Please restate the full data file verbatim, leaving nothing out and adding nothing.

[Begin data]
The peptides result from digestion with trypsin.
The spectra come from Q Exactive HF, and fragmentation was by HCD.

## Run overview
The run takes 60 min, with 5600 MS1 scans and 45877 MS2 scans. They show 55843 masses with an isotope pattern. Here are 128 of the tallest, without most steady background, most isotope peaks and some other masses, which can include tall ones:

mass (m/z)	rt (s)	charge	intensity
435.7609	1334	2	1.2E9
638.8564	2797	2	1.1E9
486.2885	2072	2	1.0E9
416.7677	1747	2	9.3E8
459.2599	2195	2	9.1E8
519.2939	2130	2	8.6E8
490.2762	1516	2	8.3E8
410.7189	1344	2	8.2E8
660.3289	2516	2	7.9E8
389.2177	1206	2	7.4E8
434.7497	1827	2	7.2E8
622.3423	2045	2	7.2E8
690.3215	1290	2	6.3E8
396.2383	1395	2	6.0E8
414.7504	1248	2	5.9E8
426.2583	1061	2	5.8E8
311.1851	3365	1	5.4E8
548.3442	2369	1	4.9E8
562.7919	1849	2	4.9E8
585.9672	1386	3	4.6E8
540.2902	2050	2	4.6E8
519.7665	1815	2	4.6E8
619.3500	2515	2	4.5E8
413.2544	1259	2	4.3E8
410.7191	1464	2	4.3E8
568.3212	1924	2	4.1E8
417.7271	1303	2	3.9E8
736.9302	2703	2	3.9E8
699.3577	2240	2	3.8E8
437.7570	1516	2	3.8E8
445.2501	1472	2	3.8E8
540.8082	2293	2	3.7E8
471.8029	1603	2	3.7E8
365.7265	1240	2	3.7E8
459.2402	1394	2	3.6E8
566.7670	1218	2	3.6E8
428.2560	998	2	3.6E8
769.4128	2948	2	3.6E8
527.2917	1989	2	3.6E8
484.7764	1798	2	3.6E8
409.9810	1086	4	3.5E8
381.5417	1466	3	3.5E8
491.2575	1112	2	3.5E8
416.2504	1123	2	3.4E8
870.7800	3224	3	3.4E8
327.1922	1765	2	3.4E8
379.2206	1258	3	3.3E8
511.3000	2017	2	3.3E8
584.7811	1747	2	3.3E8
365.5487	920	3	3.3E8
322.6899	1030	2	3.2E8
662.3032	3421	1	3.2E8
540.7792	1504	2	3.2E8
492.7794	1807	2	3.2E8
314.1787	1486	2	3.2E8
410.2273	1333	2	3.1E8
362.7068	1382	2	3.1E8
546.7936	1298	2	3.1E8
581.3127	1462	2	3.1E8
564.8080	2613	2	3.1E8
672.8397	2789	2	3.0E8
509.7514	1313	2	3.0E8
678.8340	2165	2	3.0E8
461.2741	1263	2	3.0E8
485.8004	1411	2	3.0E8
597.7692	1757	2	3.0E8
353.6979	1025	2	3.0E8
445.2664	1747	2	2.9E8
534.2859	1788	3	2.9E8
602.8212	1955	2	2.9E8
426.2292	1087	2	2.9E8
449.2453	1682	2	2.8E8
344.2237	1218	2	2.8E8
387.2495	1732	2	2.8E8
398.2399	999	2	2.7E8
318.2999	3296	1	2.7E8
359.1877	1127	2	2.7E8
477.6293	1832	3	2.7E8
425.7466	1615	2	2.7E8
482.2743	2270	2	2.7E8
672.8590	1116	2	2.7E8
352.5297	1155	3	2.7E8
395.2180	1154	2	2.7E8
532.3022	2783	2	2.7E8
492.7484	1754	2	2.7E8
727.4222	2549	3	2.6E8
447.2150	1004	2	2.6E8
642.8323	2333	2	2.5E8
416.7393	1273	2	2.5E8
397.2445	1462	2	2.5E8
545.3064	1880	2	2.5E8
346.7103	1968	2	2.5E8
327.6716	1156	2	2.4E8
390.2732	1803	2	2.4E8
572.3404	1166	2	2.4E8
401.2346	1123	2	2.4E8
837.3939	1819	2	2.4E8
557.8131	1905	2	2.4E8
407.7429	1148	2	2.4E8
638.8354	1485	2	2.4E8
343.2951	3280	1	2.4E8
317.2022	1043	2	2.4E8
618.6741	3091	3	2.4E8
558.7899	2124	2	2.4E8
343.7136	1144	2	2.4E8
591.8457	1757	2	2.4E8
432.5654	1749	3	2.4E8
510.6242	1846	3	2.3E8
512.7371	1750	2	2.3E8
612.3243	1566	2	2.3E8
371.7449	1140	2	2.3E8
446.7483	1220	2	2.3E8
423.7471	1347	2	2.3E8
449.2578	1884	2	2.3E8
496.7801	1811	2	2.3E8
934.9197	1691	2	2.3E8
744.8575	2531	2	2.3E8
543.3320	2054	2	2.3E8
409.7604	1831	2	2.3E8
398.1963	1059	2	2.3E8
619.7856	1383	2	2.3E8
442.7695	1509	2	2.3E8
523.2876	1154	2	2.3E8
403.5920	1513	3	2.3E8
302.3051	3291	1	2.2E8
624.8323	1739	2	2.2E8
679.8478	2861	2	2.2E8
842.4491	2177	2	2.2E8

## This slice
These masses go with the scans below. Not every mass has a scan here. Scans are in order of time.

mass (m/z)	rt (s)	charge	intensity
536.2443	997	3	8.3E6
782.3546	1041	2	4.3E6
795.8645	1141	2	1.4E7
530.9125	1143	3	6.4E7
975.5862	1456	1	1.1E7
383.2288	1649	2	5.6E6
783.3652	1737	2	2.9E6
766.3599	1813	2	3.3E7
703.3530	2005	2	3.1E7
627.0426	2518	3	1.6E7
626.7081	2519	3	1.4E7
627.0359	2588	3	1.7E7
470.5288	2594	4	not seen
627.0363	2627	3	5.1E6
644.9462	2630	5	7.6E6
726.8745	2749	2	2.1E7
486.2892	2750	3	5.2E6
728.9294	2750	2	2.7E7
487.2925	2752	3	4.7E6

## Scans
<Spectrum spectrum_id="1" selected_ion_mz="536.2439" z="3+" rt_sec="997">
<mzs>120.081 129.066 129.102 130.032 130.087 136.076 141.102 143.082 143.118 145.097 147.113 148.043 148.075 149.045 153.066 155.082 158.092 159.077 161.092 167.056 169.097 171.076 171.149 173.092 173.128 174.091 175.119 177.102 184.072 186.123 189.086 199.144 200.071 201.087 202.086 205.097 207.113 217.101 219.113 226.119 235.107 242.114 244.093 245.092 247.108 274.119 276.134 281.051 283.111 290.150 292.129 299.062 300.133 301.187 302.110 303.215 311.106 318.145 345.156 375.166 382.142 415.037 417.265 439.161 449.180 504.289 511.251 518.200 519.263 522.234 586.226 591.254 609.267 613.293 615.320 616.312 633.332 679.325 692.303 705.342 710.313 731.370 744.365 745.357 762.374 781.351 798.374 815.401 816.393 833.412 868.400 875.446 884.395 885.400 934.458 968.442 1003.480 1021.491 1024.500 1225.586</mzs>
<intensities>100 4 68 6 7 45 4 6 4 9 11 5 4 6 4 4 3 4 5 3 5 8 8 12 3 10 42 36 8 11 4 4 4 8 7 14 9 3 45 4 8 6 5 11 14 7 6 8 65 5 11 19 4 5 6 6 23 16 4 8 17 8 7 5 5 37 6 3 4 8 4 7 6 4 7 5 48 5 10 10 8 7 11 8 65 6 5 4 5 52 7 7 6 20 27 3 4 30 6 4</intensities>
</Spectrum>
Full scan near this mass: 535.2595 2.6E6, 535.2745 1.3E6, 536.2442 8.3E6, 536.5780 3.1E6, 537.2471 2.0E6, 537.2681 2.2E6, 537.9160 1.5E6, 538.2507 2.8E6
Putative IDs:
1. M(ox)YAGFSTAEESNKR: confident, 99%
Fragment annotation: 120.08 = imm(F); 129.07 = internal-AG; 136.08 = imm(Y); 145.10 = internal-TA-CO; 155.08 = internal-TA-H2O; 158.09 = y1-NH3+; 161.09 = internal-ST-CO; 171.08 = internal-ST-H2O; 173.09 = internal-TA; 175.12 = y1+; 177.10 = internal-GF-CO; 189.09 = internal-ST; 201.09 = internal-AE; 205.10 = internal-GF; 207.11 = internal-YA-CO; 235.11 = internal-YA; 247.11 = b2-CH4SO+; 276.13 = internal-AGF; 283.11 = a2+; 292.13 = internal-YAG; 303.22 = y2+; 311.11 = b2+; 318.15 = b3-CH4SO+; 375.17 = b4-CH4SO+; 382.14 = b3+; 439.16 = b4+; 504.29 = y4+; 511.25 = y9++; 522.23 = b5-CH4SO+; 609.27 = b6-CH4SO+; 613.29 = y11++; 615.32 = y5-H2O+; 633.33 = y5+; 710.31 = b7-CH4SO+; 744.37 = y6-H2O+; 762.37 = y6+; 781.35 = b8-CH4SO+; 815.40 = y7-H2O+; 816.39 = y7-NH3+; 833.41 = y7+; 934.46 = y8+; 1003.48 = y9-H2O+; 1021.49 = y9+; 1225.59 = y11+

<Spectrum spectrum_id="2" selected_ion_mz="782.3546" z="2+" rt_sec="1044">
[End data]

The peptides result from digestion with trypsin.
The spectra come from Q Exactive HF, and fragmentation was by HCD.

## Run overview
The run takes 60 min, with 5600 MS1 scans and 45877 MS2 scans. They show 55843 masses with an isotope pattern. Here are 128 of the tallest, without most steady background, most isotope peaks and some other masses, which can include tall ones:

mass (m/z)	rt (s)	charge	intensity
435.7609	1334	2	1.2E9
638.8564	2797	2	1.1E9
486.2885	2072	2	1.0E9
416.7677	1747	2	9.3E8
459.2599	2195	2	9.1E8
519.2939	2130	2	8.6E8
490.2762	1516	2	8.3E8
410.7189	1344	2	8.2E8
660.3289	2516	2	7.9E8
389.2177	1206	2	7.4E8
434.7497	1827	2	7.2E8
622.3423	2045	2	7.2E8
690.3215	1290	2	6.3E8
396.2383	1395	2	6.0E8
414.7504	1248	2	5.9E8
426.2583	1061	2	5.8E8
311.1851	3365	1	5.4E8
548.3442	2369	1	4.9E8
562.7919	1849	2	4.9E8
585.9672	1386	3	4.6E8
540.2902	2050	2	4.6E8
519.7665	1815	2	4.6E8
619.3500	2515	2	4.5E8
413.2544	1259	2	4.3E8
410.7191	1464	2	4.3E8
568.3212	1924	2	4.1E8
417.7271	1303	2	3.9E8
736.9302	2703	2	3.9E8
699.3577	2240	2	3.8E8
437.7570	1516	2	3.8E8
445.2501	1472	2	3.8E8
540.8082	2293	2	3.7E8
471.8029	1603	2	3.7E8
365.7265	1240	2	3.7E8
459.2402	1394	2	3.6E8
566.7670	1218	2	3.6E8
428.2560	998	2	3.6E8
769.4128	2948	2	3.6E8
527.2917	1989	2	3.6E8
484.7764	1798	2	3.6E8
409.9810	1086	4	3.5E8
381.5417	1466	3	3.5E8
491.2575	1112	2	3.5E8
416.2504	1123	2	3.4E8
870.7800	3224	3	3.4E8
327.1922	1765	2	3.4E8
379.2206	1258	3	3.3E8
511.3000	2017	2	3.3E8
584.7811	1747	2	3.3E8
365.5487	920	3	3.3E8
322.6899	1030	2	3.2E8
662.3032	3421	1	3.2E8
540.7792	1504	2	3.2E8
492.7794	1807	2	3.2E8
314.1787	1486	2	3.2E8
410.2273	1333	2	3.1E8
362.7068	1382	2	3.1E8
546.7936	1298	2	3.1E8
581.3127	1462	2	3.1E8
564.8080	2613	2	3.1E8
672.8397	2789	2	3.0E8
509.7514	1313	2	3.0E8
678.8340	2165	2	3.0E8
461.2741	1263	2	3.0E8
485.8004	1411	2	3.0E8
597.7692	1757	2	3.0E8
353.6979	1025	2	3.0E8
445.2664	1747	2	2.9E8
534.2859	1788	3	2.9E8
602.8212	1955	2	2.9E8
426.2292	1087	2	2.9E8
449.2453	1682	2	2.8E8
344.2237	1218	2	2.8E8
387.2495	1732	2	2.8E8
398.2399	999	2	2.7E8
318.2999	3296	1	2.7E8
359.1877	1127	2	2.7E8
477.6293	1832	3	2.7E8
425.7466	1615	2	2.7E8
482.2743	2270	2	2.7E8
672.8590	1116	2	2.7E8
352.5297	1155	3	2.7E8
395.2180	1154	2	2.7E8
532.3022	2783	2	2.7E8
492.7484	1754	2	2.7E8
727.4222	2549	3	2.6E8
447.2150	1004	2	2.6E8
642.8323	2333	2	2.5E8
416.7393	1273	2	2.5E8
397.2445	1462	2	2.5E8
545.3064	1880	2	2.5E8
346.7103	1968	2	2.5E8
327.6716	1156	2	2.4E8
390.2732	1803	2	2.4E8
572.3404	1166	2	2.4E8
401.2346	1123	2	2.4E8
837.3939	1819	2	2.4E8
557.8131	1905	2	2.4E8
407.7429	1148	2	2.4E8
638.8354	1485	2	2.4E8
343.2951	3280	1	2.4E8
317.2022	1043	2	2.4E8
618.6741	3091	3	2.4E8
558.7899	2124	2	2.4E8
343.7136	1144	2	2.4E8
591.8457	1757	2	2.4E8
432.5654	1749	3	2.4E8
510.6242	1846	3	2.3E8
512.7371	1750	2	2.3E8
612.3243	1566	2	2.3E8
371.7449	1140	2	2.3E8
446.7483	1220	2	2.3E8
423.7471	1347	2	2.3E8
449.2578	1884	2	2.3E8
496.7801	1811	2	2.3E8
934.9197	1691	2	2.3E8
744.8575	2531	2	2.3E8
543.3320	2054	2	2.3E8
409.7604	1831	2	2.3E8
398.1963	1059	2	2.3E8
619.7856	1383	2	2.3E8
442.7695	1509	2	2.3E8
523.2876	1154	2	2.3E8
403.5920	1513	3	2.3E8
302.3051	3291	1	2.2E8
624.8323	1739	2	2.2E8
679.8478	2861	2	2.2E8
842.4491	2177	2	2.2E8

## This slice
These masses go with the scans below. Not every mass has a scan here. Scans are in order of time.

mass (m/z)	rt (s)	charge	intensity
536.2443	997	3	8.3E6
782.3546	1041	2	4.3E6
795.8645	1141	2	1.4E7
530.9125	1143	3	6.4E7
975.5862	1456	1	1.1E7
383.2288	1649	2	5.6E6
783.3652	1737	2	2.9E6
766.3599	1813	2	3.3E7
703.3530	2005	2	3.1E7
627.0426	2518	3	1.6E7
626.7081	2519	3	1.4E7
627.0359	2588	3	1.7E7
470.5288	2594	4	not seen
627.0363	2627	3	5.1E6
644.9462	2630	5	7.6E6
726.8745	2749	2	2.1E7
486.2892	2750	3	5.2E6
728.9294	2750	2	2.7E7
487.2925	2752	3	4.7E6

## Scans
<Spectrum spectrum_id="1" selected_ion_mz="536.2439" z="3+" rt_sec="997">
<mzs>120.081 129.066 129.102 130.032 130.087 136.076 141.102 143.082 143.118 145.097 147.113 148.043 148.075 149.045 153.066 155.082 158.092 159.077 161.092 167.056 169.097 171.076 171.149 173.092 173.128 174.091 175.119 177.102 184.072 186.123 189.086 199.144 200.071 201.087 202.086 205.097 207.113 217.101 219.113 226.119 235.107 242.114 244.093 245.092 247.108 274.119 276.134 281.051 283.111 290.150 292.129 299.062 300.133 301.187 302.110 303.215 311.106 318.145 345.156 375.166 382.142 415.037 417.265 439.161 449.180 504.289 511.251 518.200 519.263 522.234 586.226 591.254 609.267 613.293 615.320 616.312 633.332 679.325 692.303 705.342 710.313 731.370 744.365 745.357 762.374 781.351 798.374 815.401 816.393 833.412 868.400 875.446 884.395 885.400 934.458 968.442 1003.480 1021.491 1024.500 1225.586</mzs>
<intensities>100 4 68 6 7 45 4 6 4 9 11 5 4 6 4 4 3 4 5 3 5 8 8 12 3 10 42 36 8 11 4 4 4 8 7 14 9 3 45 4 8 6 5 11 14 7 6 8 65 5 11 19 4 5 6 6 23 16 4 8 17 8 7 5 5 37 6 3 4 8 4 7 6 4 7 5 48 5 10 10 8 7 11 8 65 6 5 4 5 52 7 7 6 20 27 3 4 30 6 4</intensities>
</Spectrum>
Full scan near this mass: 535.2595 2.6E6, 535.2745 1.3E6, 536.2442 8.3E6, 536.5780 3.1E6, 537.2471 2.0E6, 537.2681 2.2E6, 537.9160 1.5E6, 538.2507 2.8E6
Putative IDs:
1. M(ox)YAGFSTAEESNKR: confident, 99%
Fragment annotation: 120.08 = imm(F); 129.07 = internal-AG; 136.08 = imm(Y); 145.10 = internal-TA-CO; 155.08 = internal-TA-H2O; 158.09 = y1-NH3+; 161.09 = internal-ST-CO; 171.08 = internal-ST-H2O; 173.09 = internal-TA; 175.12 = y1+; 177.10 = internal-GF-CO; 189.09 = internal-ST; 201.09 = internal-AE; 205.10 = internal-GF; 207.11 = internal-YA-CO; 235.11 = internal-YA; 247.11 = b2-CH4SO+; 276.13 = internal-AGF; 283.11 = a2+; 292.13 = internal-YAG; 303.22 = y2+; 311.11 = b2+; 318.15 = b3-CH4SO+; 375.17 = b4-CH4SO+; 382.14 = b3+; 439.16 = b4+; 504.29 = y4+; 511.25 = y9++; 522.23 = b5-CH4SO+; 609.27 = b6-CH4SO+; 613.29 = y11++; 615.32 = y5-H2O+; 633.33 = y5+; 710.31 = b7-CH4SO+; 744.37 = y6-H2O+; 762.37 = y6+; 781.35 = b8-CH4SO+; 815.40 = y7-H2O+; 816.39 = y7-NH3+; 833.41 = y7+; 934.46 = y8+; 1003.48 = y9-H2O+; 1021.49 = y9+; 1225.59 = y11+

<Spectrum spectrum_id="2" selected_ion_mz="782.3546" z="2+" rt_sec="1044">